Petalite Powder for sale. (LiAlSi4O10), also known as castorite, is a lithium feldspar with high silica content. It is used both in clay bodies and glazes to help decrease thermal shock problems. If used in large quantities it can cause glaze fit problems.
Petalite is unique for its thermal properties; like many lithium-bearing compounds, it has a very low rate of thermal expansion, making it a valuable addition for cookware-intended clay bodies (such as flamewar). Petalite actually has close to 0% thermal expansion, which makes it one of the best additives for this purpose. This low thermal expansion may affect glaze fit, however — because most glazes do tend to expand and contract (regardless of lithium content) when they are placed on a Petalite-bearing clay body, crazing will likely result as the clay body won’t move much, and the glaze will.
In glazes, Petalite tends to create silky white surfaces at high and low temperatures and in both oxidation and reduction atmospheres. Because it has such a low iron content, it is a popular glaze additive for white and clear glazes, as it melts without delivering a noticeable tint.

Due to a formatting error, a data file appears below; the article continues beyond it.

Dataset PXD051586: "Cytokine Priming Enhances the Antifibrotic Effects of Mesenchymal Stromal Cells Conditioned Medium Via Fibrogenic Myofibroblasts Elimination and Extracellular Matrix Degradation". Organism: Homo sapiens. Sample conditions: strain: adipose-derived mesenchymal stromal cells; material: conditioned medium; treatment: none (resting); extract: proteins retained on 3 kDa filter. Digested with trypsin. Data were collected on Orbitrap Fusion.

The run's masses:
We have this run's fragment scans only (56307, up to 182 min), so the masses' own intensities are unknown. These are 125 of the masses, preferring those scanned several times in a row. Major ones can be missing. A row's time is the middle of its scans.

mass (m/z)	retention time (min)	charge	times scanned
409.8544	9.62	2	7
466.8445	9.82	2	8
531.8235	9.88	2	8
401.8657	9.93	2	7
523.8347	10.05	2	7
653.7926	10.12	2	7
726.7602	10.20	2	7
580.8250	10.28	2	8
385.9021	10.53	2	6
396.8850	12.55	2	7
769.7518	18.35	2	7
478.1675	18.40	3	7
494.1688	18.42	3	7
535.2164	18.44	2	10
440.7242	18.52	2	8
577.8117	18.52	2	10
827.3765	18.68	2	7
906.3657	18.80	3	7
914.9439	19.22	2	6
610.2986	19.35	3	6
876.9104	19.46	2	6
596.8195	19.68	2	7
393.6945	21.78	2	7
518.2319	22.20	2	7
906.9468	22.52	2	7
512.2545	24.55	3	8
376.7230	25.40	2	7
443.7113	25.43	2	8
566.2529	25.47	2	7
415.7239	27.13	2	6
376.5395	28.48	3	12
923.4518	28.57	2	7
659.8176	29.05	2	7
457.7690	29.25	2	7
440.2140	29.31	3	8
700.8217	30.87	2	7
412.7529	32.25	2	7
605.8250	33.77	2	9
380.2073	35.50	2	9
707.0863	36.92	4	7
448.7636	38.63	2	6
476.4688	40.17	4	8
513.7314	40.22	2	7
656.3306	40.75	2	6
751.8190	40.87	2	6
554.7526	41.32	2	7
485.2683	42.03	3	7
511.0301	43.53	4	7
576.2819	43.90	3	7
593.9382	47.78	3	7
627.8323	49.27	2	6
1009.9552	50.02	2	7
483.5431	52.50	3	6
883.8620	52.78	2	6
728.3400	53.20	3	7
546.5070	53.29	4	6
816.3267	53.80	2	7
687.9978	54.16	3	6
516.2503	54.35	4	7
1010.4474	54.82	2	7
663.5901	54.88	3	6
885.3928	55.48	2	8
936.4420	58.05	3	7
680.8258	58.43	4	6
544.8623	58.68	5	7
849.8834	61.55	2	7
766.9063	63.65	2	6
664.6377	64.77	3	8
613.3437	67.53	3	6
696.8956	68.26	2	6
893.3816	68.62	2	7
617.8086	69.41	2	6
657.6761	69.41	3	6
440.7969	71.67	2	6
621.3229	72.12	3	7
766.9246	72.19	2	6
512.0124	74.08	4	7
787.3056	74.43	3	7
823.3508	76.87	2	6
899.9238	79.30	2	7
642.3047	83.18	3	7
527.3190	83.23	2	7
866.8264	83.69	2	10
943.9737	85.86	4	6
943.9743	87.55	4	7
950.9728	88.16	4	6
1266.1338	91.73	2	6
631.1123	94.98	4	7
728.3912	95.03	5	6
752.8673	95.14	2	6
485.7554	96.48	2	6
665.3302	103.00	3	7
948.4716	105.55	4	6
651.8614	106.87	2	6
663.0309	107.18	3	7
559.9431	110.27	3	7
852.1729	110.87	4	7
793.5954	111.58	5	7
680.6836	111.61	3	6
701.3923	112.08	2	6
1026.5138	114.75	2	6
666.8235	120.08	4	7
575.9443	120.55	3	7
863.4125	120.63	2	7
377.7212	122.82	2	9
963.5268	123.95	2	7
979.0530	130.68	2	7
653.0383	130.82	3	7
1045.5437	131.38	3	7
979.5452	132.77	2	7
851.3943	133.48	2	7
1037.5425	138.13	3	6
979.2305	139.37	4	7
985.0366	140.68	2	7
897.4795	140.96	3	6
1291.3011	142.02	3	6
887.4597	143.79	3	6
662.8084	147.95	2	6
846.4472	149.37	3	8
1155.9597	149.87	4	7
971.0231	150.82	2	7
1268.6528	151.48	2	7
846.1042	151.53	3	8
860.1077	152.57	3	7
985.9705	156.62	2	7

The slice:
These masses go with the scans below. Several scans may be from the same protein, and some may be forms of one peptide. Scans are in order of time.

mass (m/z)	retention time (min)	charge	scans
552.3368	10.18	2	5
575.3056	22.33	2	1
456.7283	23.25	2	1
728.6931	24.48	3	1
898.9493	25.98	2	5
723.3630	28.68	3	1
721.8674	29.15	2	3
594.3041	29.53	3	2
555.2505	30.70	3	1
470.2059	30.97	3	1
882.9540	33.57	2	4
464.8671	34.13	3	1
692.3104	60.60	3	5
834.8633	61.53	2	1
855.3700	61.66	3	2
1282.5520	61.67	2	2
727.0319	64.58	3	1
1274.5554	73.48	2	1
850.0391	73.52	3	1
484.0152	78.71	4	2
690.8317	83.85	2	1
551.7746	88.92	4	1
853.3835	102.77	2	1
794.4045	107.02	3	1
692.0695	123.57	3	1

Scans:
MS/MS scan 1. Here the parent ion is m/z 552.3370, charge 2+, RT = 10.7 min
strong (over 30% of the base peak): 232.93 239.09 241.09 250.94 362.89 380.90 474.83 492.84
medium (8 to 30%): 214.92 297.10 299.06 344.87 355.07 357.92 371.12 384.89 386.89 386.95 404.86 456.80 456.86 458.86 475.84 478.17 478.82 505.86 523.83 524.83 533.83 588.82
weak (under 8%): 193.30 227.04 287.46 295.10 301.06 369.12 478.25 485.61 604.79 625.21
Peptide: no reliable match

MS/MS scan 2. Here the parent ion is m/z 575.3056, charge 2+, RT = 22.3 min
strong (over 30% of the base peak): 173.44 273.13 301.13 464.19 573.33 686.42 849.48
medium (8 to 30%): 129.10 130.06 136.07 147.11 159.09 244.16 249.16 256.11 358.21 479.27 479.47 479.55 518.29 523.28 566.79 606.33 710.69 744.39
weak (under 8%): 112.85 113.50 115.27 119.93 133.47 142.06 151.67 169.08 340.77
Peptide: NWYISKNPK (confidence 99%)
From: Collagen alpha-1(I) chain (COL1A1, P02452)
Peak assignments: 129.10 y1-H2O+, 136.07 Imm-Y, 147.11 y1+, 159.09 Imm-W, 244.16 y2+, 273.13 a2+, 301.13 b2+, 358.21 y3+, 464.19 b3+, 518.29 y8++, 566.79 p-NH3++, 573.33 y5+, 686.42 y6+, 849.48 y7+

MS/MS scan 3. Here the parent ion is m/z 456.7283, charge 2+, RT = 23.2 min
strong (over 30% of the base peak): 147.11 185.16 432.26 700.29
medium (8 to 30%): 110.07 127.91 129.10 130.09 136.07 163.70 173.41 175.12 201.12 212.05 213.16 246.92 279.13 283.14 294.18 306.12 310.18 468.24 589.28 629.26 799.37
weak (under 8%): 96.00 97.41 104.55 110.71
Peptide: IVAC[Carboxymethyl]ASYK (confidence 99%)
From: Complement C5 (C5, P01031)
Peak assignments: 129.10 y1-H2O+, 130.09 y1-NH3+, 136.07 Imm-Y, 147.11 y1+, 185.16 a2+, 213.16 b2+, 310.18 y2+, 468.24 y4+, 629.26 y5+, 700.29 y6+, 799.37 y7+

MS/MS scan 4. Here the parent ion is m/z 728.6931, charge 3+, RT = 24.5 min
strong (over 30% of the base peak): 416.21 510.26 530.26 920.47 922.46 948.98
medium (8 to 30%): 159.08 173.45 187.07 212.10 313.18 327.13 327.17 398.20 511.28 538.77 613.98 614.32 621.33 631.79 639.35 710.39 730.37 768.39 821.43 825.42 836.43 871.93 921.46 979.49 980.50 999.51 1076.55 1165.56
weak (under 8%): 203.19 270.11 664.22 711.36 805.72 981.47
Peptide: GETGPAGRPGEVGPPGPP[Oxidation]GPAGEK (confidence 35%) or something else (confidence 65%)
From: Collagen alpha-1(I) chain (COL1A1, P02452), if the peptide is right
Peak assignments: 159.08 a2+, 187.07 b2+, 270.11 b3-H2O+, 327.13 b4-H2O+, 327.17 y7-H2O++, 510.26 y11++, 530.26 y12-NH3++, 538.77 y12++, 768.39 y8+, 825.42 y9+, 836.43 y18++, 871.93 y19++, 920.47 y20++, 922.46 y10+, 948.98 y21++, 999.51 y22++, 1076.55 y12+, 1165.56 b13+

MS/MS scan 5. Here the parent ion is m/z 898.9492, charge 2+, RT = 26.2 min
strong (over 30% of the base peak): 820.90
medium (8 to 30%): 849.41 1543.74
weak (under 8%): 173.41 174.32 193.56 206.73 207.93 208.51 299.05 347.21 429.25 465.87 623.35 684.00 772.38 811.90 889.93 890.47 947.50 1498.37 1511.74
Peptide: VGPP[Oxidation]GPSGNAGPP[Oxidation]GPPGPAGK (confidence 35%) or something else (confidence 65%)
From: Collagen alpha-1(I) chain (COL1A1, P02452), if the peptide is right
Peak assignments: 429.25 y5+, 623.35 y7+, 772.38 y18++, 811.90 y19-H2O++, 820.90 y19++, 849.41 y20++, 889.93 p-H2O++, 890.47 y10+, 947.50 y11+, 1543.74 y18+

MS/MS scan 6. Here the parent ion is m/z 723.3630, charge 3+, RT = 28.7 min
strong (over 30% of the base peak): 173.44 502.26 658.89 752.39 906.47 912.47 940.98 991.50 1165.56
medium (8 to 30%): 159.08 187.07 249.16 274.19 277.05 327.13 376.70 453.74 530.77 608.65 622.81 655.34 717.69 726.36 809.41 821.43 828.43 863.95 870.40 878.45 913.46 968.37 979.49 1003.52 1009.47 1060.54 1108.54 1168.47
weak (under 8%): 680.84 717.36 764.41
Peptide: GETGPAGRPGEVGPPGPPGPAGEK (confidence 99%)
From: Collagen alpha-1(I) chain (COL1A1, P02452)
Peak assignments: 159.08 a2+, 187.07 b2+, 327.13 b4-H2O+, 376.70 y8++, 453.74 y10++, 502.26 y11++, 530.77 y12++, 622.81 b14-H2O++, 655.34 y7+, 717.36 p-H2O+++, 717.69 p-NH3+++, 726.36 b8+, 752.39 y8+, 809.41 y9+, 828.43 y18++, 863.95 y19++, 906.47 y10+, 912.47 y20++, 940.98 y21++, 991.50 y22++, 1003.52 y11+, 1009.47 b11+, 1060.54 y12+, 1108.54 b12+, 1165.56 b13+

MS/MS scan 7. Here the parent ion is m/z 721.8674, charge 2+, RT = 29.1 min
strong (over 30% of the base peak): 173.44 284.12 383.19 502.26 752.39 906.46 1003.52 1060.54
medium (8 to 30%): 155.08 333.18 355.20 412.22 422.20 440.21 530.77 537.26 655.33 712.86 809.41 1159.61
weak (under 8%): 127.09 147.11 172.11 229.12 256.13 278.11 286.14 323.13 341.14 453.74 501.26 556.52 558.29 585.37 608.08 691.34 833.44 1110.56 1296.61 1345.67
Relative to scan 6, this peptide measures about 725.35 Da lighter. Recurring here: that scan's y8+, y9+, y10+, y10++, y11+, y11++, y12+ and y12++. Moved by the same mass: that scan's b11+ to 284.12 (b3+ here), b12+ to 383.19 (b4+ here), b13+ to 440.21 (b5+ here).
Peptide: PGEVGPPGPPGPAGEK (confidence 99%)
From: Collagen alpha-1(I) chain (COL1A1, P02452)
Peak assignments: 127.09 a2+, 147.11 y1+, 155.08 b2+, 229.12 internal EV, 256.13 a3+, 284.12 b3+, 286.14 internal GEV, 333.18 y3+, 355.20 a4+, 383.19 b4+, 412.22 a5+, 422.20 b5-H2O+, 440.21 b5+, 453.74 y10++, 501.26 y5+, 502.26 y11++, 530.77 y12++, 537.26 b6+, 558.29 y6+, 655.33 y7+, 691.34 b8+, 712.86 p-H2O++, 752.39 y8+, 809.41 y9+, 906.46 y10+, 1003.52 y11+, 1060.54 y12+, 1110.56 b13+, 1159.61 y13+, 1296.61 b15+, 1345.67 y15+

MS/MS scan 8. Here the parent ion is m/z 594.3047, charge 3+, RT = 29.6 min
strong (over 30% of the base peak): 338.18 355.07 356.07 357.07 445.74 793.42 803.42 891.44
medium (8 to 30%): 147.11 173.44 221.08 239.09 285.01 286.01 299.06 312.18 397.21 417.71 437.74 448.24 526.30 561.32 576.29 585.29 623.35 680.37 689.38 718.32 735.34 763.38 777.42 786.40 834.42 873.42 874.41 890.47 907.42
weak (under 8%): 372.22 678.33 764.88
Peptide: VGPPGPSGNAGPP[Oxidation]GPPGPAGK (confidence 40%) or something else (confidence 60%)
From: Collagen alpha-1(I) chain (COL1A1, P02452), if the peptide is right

It is especially valuable in imparting thermal shock resistance to clay bodies because it has almost zero expansion when heated above 700C. Bodies with 60%+ petalite can take a direct flame and rapid water cooling without failure. To make a plastic clay body mix petalite with as much ball clay as needed. For a casting body, use as much kaolin as needed to achieve the desired casting properties. Bentonite can be added to either type of body to increase the petalite proportion.
One serious problem with low-expansion petalite bodies is that it is very difficult to achieve glaze fit. All common glazes will craze. This is compounded at lower temperatures where the limited low-expansion silica and alumina necessary for melting raises glaze expansion. For some low-expansion bodies, it is almost impossible to match a glaze. Flame ware bodies can be made with 50-60% petalite.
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